Notebooks
I’m a little late to the notebook party, but I picked up a pack of Moleskine Cahiers a few months ago and have found them to be incredibly useful. The Cahier is a small paper journal that differs from Moleskine’s other models in that it’s significantly smaller (measuring just 3.5” x 5.5”) and made with a soft, flexible cover (rather than the hardbacks that their more famous journals feature). They come in packs of three for about $9, but unsurprisingly, you can find them for a little cheaper on eBay. 
I mostly use my Cahier for writing down shopping and to-do lists, but when on the go, I find it’s also useful for keeping phone numbers, addresses, and directions that I might need to refer to later. I like that the back half of the notebook has perforated pages, so that I can easily tear things out once I’m done with them, and that the cover is simple and plain, rather than designed with some graphic. The back inside cover even has a small pocket where I can keep things such as return receipts and subway tickets.
Of course, there are dozens of other companies that make notebooks like this. Leuchtturm 1917’s Jottbook is similar to the Cahier, but has a few more features, such as numbered pages and a blank table of contents. Word is nice in that it has a unique “check off” system for people who primarily use these for to-do lists. Rhodia and Field Notes are good if you want something a bit more robust (useful if you keep your notebook in your back pocket, rather than jacket pocket). And Scout, Hit List, and Banditapple Carnet are better for use with fountain pens, while ELAN and Rite in Rain are made for use in the field.
For people who want their notebooks to look a bit more “hip,” check out Skilcraft, Calepino, Doane Paper, and these used by the US Department of Defense. If you have a bit of money to spend, there’s also this collaboration design between Midori and Nigel Cabourn. It features two broad arrow symbols, which were used in the mid-20th century on British military items. It looks quite handsome, even if the price is hard to swallow. For the opposite of that, there’s PocketMod, which is essentially a free notebook you can make yourself. 
(Photo via Hooman Majd, who’s seen above using a notebook from Muji)

Notebooks

I’m a little late to the notebook party, but I picked up a pack of Moleskine Cahiers a few months ago and have found them to be incredibly useful. The Cahier is a small paper journal that differs from Moleskine’s other models in that it’s significantly smaller (measuring just 3.5” x 5.5”) and made with a soft, flexible cover (rather than the hardbacks that their more famous journals feature). They come in packs of three for about $9, but unsurprisingly, you can find them for a little cheaper on eBay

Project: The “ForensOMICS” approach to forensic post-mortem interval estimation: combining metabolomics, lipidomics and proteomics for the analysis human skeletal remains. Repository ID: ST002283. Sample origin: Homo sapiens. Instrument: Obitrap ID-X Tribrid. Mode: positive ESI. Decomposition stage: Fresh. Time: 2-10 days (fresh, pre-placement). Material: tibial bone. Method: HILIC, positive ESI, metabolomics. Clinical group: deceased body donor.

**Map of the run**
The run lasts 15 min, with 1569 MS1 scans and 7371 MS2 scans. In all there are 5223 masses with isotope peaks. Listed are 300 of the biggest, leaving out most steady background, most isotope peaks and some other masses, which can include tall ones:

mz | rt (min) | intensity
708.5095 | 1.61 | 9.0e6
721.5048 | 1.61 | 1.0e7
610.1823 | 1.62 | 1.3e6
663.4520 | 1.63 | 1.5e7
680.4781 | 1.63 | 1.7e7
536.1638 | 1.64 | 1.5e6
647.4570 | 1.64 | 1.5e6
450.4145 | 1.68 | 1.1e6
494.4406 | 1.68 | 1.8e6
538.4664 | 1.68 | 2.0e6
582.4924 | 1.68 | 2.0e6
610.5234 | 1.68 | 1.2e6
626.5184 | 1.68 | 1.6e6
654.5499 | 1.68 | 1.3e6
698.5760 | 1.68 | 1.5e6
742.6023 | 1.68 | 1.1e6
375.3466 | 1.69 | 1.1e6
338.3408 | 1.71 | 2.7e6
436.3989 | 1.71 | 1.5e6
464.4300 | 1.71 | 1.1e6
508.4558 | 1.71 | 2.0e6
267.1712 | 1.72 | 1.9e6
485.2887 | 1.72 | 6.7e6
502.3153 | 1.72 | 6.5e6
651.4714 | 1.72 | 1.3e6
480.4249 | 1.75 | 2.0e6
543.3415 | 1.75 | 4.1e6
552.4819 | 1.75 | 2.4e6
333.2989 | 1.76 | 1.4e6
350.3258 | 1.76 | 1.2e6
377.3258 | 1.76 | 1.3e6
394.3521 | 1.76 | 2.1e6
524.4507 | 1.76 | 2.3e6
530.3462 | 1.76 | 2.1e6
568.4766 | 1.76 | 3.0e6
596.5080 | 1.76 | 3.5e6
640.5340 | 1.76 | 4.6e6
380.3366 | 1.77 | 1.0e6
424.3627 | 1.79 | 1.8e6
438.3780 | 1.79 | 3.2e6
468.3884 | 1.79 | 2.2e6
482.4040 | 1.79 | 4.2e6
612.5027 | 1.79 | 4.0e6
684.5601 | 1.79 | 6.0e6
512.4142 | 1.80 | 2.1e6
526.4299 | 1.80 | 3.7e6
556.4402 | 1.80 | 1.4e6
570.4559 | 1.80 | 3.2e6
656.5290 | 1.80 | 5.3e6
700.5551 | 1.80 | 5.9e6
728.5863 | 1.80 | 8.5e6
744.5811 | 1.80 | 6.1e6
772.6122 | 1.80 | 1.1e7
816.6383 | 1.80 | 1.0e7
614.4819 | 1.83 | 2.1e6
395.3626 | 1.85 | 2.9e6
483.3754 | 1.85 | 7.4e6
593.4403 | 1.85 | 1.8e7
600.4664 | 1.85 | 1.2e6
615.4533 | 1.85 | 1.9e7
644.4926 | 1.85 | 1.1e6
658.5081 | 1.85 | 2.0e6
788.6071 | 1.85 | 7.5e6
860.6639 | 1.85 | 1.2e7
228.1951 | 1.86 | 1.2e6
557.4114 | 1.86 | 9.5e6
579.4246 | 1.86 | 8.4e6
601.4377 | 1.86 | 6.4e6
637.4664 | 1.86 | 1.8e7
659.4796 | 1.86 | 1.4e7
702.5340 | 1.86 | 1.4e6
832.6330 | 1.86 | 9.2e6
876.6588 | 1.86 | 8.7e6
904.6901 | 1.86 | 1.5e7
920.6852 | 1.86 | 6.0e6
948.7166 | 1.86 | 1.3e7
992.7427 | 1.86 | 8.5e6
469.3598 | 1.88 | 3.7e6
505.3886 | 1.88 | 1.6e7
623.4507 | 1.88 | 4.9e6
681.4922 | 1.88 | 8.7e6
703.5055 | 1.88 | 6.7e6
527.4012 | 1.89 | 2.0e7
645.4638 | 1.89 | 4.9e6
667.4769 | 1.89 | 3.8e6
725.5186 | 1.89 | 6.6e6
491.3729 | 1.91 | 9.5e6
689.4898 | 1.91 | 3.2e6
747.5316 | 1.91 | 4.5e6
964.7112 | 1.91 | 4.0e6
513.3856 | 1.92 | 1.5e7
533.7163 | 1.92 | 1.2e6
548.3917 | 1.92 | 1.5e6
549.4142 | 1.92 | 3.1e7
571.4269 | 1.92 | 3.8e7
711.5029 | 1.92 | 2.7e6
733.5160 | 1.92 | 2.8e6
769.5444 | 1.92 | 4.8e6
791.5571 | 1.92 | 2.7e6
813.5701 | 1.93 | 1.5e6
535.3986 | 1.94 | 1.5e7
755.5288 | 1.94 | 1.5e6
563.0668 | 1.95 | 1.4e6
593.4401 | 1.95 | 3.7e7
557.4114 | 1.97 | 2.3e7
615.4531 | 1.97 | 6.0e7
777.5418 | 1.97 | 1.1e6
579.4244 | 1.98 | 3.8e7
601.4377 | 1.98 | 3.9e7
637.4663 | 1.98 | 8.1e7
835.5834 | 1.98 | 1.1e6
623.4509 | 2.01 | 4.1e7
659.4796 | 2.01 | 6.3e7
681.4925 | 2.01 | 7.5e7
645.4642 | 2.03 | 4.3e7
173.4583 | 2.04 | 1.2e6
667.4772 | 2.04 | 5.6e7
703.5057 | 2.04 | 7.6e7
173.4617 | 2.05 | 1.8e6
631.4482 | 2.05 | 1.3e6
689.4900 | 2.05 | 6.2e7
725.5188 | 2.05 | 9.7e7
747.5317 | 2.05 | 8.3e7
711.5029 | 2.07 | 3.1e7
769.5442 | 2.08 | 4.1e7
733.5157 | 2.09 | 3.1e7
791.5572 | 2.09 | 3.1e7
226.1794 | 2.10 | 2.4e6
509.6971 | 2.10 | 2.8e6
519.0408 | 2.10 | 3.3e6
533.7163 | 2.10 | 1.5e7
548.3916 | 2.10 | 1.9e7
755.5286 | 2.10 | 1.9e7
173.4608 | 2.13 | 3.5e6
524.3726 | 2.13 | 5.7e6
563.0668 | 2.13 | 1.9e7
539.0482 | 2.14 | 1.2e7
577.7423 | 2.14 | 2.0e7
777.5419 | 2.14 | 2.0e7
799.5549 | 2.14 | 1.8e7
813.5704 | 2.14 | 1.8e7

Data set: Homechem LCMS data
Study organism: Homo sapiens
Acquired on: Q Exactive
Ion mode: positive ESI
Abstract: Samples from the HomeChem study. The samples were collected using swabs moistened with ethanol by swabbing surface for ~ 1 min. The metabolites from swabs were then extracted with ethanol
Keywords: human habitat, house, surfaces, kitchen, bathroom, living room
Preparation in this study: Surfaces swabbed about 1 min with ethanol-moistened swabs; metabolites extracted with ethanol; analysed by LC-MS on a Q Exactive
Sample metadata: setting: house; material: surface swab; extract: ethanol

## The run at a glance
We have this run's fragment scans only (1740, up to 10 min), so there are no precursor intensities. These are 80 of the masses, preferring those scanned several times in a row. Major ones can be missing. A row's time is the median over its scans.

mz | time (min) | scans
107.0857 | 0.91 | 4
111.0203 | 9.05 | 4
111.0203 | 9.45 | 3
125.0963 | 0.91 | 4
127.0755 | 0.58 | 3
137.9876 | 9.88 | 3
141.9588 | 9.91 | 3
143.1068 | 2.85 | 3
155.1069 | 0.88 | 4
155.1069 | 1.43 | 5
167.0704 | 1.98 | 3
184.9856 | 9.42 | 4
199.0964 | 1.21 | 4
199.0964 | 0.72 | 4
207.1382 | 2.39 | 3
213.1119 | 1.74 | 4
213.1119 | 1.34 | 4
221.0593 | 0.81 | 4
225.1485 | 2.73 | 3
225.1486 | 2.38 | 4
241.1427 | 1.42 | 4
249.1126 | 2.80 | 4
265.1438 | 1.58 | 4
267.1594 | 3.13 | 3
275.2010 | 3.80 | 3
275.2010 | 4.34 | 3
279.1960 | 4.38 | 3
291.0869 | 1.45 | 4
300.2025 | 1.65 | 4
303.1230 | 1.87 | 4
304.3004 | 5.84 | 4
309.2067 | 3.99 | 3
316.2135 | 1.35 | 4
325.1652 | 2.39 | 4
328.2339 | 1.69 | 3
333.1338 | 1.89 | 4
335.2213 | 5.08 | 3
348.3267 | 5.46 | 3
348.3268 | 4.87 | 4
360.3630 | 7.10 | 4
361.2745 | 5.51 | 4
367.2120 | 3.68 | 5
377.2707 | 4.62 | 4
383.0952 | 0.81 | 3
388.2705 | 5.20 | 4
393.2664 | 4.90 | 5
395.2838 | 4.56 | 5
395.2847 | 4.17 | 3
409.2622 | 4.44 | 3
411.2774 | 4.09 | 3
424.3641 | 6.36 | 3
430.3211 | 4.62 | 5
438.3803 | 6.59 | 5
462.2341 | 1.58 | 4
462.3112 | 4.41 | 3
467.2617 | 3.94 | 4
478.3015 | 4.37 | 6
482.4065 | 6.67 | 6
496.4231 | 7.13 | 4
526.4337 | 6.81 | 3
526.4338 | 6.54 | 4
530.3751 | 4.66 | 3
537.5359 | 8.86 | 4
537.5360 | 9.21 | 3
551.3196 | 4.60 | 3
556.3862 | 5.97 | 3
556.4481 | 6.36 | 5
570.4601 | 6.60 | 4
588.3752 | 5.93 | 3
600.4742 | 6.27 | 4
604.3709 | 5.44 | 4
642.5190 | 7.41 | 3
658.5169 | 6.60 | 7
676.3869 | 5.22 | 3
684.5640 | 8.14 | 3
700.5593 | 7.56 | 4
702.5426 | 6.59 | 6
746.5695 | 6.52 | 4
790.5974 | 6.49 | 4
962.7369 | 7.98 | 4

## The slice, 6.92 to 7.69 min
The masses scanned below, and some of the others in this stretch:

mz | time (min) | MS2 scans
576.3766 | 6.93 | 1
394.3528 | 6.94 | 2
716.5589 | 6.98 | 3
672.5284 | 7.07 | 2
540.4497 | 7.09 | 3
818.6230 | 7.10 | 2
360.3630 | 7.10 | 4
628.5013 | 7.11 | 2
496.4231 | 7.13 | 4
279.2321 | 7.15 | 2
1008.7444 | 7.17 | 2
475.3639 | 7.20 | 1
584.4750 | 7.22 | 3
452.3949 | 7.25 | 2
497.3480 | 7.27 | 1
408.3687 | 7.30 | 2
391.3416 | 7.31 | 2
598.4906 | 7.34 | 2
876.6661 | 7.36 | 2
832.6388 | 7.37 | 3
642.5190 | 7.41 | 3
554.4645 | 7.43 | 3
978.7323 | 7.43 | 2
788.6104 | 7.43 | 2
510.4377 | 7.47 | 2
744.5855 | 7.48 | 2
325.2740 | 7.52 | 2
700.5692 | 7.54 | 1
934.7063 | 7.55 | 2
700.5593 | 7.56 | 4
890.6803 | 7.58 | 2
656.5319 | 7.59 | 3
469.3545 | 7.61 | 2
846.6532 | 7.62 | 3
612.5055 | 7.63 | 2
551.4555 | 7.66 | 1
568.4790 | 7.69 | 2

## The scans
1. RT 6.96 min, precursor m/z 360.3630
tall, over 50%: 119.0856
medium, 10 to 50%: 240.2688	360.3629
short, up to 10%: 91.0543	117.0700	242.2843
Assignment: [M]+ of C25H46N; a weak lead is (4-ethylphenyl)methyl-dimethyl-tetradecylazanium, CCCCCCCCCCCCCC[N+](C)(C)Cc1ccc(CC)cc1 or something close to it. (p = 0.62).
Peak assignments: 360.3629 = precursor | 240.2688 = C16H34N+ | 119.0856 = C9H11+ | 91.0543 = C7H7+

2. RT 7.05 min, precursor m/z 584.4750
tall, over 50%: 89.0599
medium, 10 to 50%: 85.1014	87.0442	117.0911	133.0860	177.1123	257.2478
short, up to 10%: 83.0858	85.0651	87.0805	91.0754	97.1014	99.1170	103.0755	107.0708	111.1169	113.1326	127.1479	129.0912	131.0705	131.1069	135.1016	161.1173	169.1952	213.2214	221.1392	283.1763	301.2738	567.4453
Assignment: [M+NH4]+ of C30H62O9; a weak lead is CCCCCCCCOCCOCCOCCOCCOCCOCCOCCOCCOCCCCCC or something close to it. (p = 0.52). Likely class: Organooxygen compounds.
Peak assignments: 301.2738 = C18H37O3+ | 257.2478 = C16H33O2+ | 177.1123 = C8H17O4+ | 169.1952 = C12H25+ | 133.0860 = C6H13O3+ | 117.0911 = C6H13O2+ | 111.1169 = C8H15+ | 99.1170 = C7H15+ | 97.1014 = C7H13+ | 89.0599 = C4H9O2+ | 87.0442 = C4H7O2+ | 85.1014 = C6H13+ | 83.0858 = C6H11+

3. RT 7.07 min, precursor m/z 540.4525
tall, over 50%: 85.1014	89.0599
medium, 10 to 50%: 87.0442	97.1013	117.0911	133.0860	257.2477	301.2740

I mostly use my Cahier for writing down shopping and to-do lists, but when on the go, I find it’s also useful for keeping phone numbers, addresses, and directions that I might need to refer to later. I like that the back half of the notebook has perforated pages, so that I can easily tear things out once I’m done with them, and that the cover is simple and plain, rather than designed with some graphic. The back inside cover even has a small pocket where I can keep things such as return receipts and subway tickets.

Of course, there are dozens of other companies that make notebooks like this. Leuchtturm 1917’s Jottbook is similar to the Cahier, but has a few more features, such as numbered pages and a blank table of contents. Word is nice in that it has a unique “check off” system for people who primarily use these for to-do lists. Rhodia and Field Notes are good if you want something a bit more robust (useful if you keep your notebook in your back pocket, rather than jacket pocket). And Scout, Hit List, and Banditapple Carnet are better for use with fountain pens, while ELAN and Rite in Rain are made for use in the field.

For people who want their notebooks to look a bit more “hip,” check out SkilcraftCalepinoDoane Paper, and these used by the US Department of Defense. If you have a bit of money to spend, there’s also this collaboration design between Midori and Nigel Cabourn. It features two broad arrow symbols, which were used in the mid-20th century on British military items. It looks quite handsome, even if the price is hard to swallow. For the opposite of that, there’s PocketMod, which is essentially a free notebook you can make yourself. 

(Photo via Hooman Majd, who’s seen above using a notebook from Muji)